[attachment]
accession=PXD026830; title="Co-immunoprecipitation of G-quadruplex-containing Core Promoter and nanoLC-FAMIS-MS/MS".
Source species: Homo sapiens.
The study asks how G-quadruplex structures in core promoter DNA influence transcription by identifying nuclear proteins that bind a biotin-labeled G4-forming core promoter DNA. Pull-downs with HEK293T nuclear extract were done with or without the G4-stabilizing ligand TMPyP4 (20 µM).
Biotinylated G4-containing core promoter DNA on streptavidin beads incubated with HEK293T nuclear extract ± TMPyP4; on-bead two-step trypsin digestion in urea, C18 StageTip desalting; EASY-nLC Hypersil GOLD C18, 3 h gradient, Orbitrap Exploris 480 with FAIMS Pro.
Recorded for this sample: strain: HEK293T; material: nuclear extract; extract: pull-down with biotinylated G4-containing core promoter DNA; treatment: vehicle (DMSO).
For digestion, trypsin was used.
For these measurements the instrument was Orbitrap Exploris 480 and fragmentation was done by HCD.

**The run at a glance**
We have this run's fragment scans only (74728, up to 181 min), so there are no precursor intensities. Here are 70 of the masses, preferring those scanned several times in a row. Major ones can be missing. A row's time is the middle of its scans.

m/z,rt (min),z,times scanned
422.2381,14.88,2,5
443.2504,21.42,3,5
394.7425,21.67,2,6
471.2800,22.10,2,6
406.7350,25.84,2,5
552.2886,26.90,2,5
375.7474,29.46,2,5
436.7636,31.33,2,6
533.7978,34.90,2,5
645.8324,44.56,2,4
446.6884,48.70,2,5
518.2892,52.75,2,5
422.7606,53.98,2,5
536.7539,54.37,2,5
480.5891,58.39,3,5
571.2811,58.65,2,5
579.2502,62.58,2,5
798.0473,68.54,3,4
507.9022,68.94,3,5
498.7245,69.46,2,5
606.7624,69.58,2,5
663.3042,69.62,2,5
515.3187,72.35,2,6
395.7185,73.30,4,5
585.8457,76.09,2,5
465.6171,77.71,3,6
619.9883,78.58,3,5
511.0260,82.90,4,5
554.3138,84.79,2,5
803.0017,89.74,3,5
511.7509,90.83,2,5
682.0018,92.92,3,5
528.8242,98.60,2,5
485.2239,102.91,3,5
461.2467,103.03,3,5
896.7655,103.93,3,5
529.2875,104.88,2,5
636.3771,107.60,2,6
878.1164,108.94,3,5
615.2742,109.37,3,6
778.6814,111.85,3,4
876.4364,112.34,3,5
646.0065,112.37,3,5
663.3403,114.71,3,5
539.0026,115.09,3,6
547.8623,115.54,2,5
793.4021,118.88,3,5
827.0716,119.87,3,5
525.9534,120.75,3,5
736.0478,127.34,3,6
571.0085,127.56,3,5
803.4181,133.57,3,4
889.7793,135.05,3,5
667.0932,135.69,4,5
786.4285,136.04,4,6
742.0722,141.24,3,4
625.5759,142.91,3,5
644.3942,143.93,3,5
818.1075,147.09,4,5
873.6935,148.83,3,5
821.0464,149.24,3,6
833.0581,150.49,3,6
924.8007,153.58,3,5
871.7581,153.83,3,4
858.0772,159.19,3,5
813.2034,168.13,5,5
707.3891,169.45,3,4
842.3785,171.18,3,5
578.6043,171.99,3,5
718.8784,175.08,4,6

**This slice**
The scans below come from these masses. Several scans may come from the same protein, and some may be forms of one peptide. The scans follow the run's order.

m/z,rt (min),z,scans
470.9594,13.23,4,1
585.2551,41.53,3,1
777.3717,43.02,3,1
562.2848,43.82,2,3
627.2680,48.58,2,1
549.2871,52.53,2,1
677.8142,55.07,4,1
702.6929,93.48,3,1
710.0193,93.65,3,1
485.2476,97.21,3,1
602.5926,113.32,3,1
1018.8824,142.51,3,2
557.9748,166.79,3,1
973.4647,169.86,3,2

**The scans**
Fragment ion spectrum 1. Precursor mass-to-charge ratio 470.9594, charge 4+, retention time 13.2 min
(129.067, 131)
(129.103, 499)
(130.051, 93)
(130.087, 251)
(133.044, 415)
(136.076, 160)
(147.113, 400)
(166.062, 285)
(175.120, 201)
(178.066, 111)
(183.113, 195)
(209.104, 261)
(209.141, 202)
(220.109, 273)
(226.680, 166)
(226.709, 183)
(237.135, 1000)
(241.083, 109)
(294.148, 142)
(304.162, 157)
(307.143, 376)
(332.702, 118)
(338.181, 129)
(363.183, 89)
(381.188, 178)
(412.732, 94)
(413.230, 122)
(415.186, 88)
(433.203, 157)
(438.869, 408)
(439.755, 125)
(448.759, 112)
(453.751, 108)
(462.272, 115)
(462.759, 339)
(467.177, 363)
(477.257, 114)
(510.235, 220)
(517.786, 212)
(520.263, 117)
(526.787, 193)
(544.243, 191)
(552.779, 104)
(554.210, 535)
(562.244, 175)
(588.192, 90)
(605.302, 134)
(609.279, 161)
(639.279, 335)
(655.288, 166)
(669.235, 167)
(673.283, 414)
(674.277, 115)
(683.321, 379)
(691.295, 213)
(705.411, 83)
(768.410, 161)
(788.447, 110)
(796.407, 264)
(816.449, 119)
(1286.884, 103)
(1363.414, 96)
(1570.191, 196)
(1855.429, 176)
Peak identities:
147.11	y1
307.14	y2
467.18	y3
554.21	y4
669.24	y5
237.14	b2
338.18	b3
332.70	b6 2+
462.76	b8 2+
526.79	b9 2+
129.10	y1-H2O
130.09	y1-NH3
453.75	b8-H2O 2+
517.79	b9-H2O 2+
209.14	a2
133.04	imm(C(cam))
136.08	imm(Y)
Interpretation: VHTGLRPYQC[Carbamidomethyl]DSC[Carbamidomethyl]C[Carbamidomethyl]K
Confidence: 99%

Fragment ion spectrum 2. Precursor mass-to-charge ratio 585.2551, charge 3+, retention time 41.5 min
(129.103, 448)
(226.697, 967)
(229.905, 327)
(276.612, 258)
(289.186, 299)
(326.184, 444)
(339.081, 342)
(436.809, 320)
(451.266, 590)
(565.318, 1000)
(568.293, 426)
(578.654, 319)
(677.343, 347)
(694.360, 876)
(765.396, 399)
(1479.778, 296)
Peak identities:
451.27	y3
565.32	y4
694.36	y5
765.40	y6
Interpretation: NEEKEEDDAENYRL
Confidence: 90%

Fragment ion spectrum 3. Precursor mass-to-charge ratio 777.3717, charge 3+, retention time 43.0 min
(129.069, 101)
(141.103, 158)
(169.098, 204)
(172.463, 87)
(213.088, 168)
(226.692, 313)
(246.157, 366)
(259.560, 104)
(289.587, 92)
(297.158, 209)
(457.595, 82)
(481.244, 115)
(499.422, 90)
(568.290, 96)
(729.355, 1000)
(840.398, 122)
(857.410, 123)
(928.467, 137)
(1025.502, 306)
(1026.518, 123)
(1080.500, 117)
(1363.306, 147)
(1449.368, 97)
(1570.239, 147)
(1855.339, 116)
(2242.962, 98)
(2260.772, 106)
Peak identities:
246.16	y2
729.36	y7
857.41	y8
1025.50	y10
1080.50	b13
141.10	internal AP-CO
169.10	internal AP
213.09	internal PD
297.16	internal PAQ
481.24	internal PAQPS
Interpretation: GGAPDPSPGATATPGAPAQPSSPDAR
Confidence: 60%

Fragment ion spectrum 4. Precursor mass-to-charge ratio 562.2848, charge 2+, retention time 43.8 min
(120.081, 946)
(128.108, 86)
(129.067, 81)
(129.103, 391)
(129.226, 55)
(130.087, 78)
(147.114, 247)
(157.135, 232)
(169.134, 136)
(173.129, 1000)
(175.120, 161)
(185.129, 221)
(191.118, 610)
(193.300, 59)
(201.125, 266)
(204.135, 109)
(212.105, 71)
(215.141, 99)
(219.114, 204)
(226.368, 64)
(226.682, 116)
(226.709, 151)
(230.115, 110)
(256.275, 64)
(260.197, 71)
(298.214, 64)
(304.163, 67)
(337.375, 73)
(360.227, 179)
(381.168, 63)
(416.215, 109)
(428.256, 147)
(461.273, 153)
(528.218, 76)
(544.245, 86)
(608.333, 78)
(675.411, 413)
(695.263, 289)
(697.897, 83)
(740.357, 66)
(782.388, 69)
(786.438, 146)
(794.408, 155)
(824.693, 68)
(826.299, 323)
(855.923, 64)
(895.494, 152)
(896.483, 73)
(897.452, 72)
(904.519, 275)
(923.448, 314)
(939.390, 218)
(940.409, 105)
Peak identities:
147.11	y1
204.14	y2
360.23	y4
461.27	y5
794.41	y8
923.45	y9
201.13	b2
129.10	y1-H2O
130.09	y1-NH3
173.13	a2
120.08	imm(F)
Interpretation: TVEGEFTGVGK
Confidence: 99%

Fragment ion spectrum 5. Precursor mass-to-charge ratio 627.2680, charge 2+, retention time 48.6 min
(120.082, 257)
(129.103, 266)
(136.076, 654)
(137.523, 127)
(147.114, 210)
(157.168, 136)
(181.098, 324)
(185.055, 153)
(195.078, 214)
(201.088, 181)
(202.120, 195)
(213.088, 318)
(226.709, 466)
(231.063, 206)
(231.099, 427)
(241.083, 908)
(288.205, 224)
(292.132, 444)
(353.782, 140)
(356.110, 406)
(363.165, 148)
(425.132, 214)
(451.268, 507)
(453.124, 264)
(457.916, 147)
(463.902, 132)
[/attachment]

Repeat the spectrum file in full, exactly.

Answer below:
accession=PXD026830; title="Co-immunoprecipitation of G-quadruplex-containing Core Promoter and nanoLC-FAMIS-MS/MS".
Source species: Homo sapiens.
The study asks how G-quadruplex structures in core promoter DNA influence transcription by identifying nuclear proteins that bind a biotin-labeled G4-forming core promoter DNA. Pull-downs with HEK293T nuclear extract were done with or without the G4-stabilizing ligand TMPyP4 (20 µM).
Biotinylated G4-containing core promoter DNA on streptavidin beads incubated with HEK293T nuclear extract ± TMPyP4; on-bead two-step trypsin digestion in urea, C18 StageTip desalting; EASY-nLC Hypersil GOLD C18, 3 h gradient, Orbitrap Exploris 480 with FAIMS Pro.
Recorded for this sample: strain: HEK293T; material: nuclear extract; extract: pull-down with biotinylated G4-containing core promoter DNA; treatment: vehicle (DMSO).
For digestion, trypsin was used.
For these measurements the instrument was Orbitrap Exploris 480 and fragmentation was done by HCD.

**The run at a glance**
We have this run's fragment scans only (74728, up to 181 min), so there are no precursor intensities. Here are 70 of the masses, preferring those scanned several times in a row. Major ones can be missing. A row's time is the middle of its scans.

m/z,rt (min),z,times scanned
422.2381,14.88,2,5
443.2504,21.42,3,5
394.7425,21.67,2,6
471.2800,22.10,2,6
406.7350,25.84,2,5
552.2886,26.90,2,5
375.7474,29.46,2,5
436.7636,31.33,2,6
533.7978,34.90,2,5
645.8324,44.56,2,4
446.6884,48.70,2,5
518.2892,52.75,2,5
422.7606,53.98,2,5
536.7539,54.37,2,5
480.5891,58.39,3,5
571.2811,58.65,2,5
579.2502,62.58,2,5
798.0473,68.54,3,4
507.9022,68.94,3,5
498.7245,69.46,2,5
606.7624,69.58,2,5
663.3042,69.62,2,5
515.3187,72.35,2,6
395.7185,73.30,4,5
585.8457,76.09,2,5
465.6171,77.71,3,6
619.9883,78.58,3,5
511.0260,82.90,4,5
554.3138,84.79,2,5
803.0017,89.74,3,5
511.7509,90.83,2,5
682.0018,92.92,3,5
528.8242,98.60,2,5
485.2239,102.91,3,5
461.2467,103.03,3,5
896.7655,103.93,3,5
529.2875,104.88,2,5
636.3771,107.60,2,6
878.1164,108.94,3,5
615.2742,109.37,3,6
778.6814,111.85,3,4
876.4364,112.34,3,5
646.0065,112.37,3,5
663.3403,114.71,3,5
539.0026,115.09,3,6
547.8623,115.54,2,5
793.4021,118.88,3,5
827.0716,119.87,3,5
525.9534,120.75,3,5
736.0478,127.34,3,6
571.0085,127.56,3,5
803.4181,133.57,3,4
889.7793,135.05,3,5
667.0932,135.69,4,5
786.4285,136.04,4,6
742.0722,141.24,3,4
625.5759,142.91,3,5
644.3942,143.93,3,5
818.1075,147.09,4,5
873.6935,148.83,3,5
821.0464,149.24,3,6
833.0581,150.49,3,6
924.8007,153.58,3,5
871.7581,153.83,3,4
858.0772,159.19,3,5
813.2034,168.13,5,5
707.3891,169.45,3,4
842.3785,171.18,3,5
578.6043,171.99,3,5
718.8784,175.08,4,6

**This slice**
The scans below come from these masses. Several scans may come from the same protein, and some may be forms of one peptide. The scans follow the run's order.

m/z,rt (min),z,scans
470.9594,13.23,4,1
585.2551,41.53,3,1
777.3717,43.02,3,1
562.2848,43.82,2,3
627.2680,48.58,2,1
549.2871,52.53,2,1
677.8142,55.07,4,1
702.6929,93.48,3,1
710.0193,93.65,3,1
485.2476,97.21,3,1
602.5926,113.32,3,1
1018.8824,142.51,3,2
557.9748,166.79,3,1
973.4647,169.86,3,2

**The scans**
Fragment ion spectrum 1. Precursor mass-to-charge ratio 470.9594, charge 4+, retention time 13.2 min
(129.067, 131)
(129.103, 499)
(130.051, 93)
(130.087, 251)
(133.044, 415)
(136.076, 160)
(147.113, 400)
(166.062, 285)
(175.120, 201)
(178.066, 111)
(183.113, 195)
(209.104, 261)
(209.141, 202)
(220.109, 273)
(226.680, 166)
(226.709, 183)
(237.135, 1000)
(241.083, 109)
(294.148, 142)
(304.162, 157)
(307.143, 376)
(332.702, 118)
(338.181, 129)
(363.183, 89)
(381.188, 178)
(412.732, 94)
(413.230, 122)
(415.186, 88)
(433.203, 157)
(438.869, 408)
(439.755, 125)
(448.759, 112)
(453.751, 108)
(462.272, 115)
(462.759, 339)
(467.177, 363)
(477.257, 114)
(510.235, 220)
(517.786, 212)
(520.263, 117)
(526.787, 193)
(544.243, 191)
(552.779, 104)
(554.210, 535)
(562.244, 175)
(588.192, 90)
(605.302, 134)
(609.279, 161)
(639.279, 335)
(655.288, 166)
(669.235, 167)
(673.283, 414)
(674.277, 115)
(683.321, 379)
(691.295, 213)
(705.411, 83)
(768.410, 161)
(788.447, 110)
(796.407, 264)
(816.449, 119)
(1286.884, 103)
(1363.414, 96)
(1570.191, 196)
(1855.429, 176)
Peak identities:
147.11	y1
307.14	y2
467.18	y3
554.21	y4
669.24	y5
237.14	b2
338.18	b3
332.70	b6 2+
462.76	b8 2+
526.79	b9 2+
129.10	y1-H2O
130.09	y1-NH3
453.75	b8-H2O 2+
517.79	b9-H2O 2+
209.14	a2
133.04	imm(C(cam))
136.08	imm(Y)
Interpretation: VHTGLRPYQC[Carbamidomethyl]DSC[Carbamidomethyl]C[Carbamidomethyl]K
Confidence: 99%

Fragment ion spectrum 2. Precursor mass-to-charge ratio 585.2551, charge 3+, retention time 41.5 min
(129.103, 448)
(226.697, 967)
(229.905, 327)
(276.612, 258)
(289.186, 299)
(326.184, 444)
(339.081, 342)
(436.809, 320)
(451.266, 590)
(565.318, 1000)
(568.293, 426)
(578.654, 319)
(677.343, 347)
(694.360, 876)
(765.396, 399)
(1479.778, 296)
Peak identities:
451.27	y3
565.32	y4
694.36	y5
765.40	y6
Interpretation: NEEKEEDDAENYRL
Confidence: 90%

Fragment ion spectrum 3. Precursor mass-to-charge ratio 777.3717, charge 3+, retention time 43.0 min
(129.069, 101)
(141.103, 158)
(169.098, 204)
(172.463, 87)
(213.088, 168)
(226.692, 313)
(246.157, 366)
(259.560, 104)
(289.587, 92)
(297.158, 209)
(457.595, 82)
(481.244, 115)
(499.422, 90)
(568.290, 96)
(729.355, 1000)
(840.398, 122)
(857.410, 123)
(928.467, 137)
(1025.502, 306)
(1026.518, 123)
(1080.500, 117)
(1363.306, 147)
(1449.368, 97)
(1570.239, 147)
(1855.339, 116)
(2242.962, 98)
(2260.772, 106)
Peak identities:
246.16	y2
729.36	y7
857.41	y8
1025.50	y10
1080.50	b13
141.10	internal AP-CO
169.10	internal AP
213.09	internal PD
297.16	internal PAQ
481.24	internal PAQPS
Interpretation: GGAPDPSPGATATPGAPAQPSSPDAR
Confidence: 60%

Fragment ion spectrum 4. Precursor mass-to-charge ratio 562.2848, charge 2+, retention time 43.8 min
(120.081, 946)
(128.108, 86)
(129.067, 81)
(129.103, 391)
(129.226, 55)
(130.087, 78)
(147.114, 247)
(157.135, 232)
(169.134, 136)
(173.129, 1000)
(175.120, 161)
(185.129, 221)
(191.118, 610)
(193.300, 59)
(201.125, 266)
(204.135, 109)
(212.105, 71)
(215.141, 99)
(219.114, 204)
(226.368, 64)
(226.682, 116)
(226.709, 151)
(230.115, 110)
(256.275, 64)
(260.197, 71)
(298.214, 64)
(304.163, 67)
(337.375, 73)
(360.227, 179)
(381.168, 63)
(416.215, 109)
(428.256, 147)
(461.273, 153)
(528.218, 76)
(544.245, 86)
(608.333, 78)
(675.411, 413)
(695.263, 289)
(697.897, 83)
(740.357, 66)
(782.388, 69)
(786.438, 146)
(794.408, 155)
(824.693, 68)
(826.299, 323)
(855.923, 64)
(895.494, 152)
(896.483, 73)
(897.452, 72)
(904.519, 275)
(923.448, 314)
(939.390, 218)
(940.409, 105)
Peak identities:
147.11	y1
204.14	y2
360.23	y4
461.27	y5
794.41	y8
923.45	y9
201.13	b2
129.10	y1-H2O
130.09	y1-NH3
173.13	a2
120.08	imm(F)
Interpretation: TVEGEFTGVGK
Confidence: 99%

Fragment ion spectrum 5. Precursor mass-to-charge ratio 627.2680, charge 2+, retention time 48.6 min
(120.082, 257)
(129.103, 266)
(136.076, 654)
(137.523, 127)
(147.114, 210)
(157.168, 136)
(181.098, 324)
(185.055, 153)
(195.078, 214)
(201.088, 181)
(202.120, 195)
(213.088, 318)
(226.709, 466)
(231.063, 206)
(231.099, 427)
(241.083, 908)
(288.205, 224)
(292.132, 444)
(353.782, 140)
(356.110, 406)
(363.165, 148)
(425.132, 214)
(451.268, 507)
(453.124, 264)
(457.916, 147)
(463.902, 132)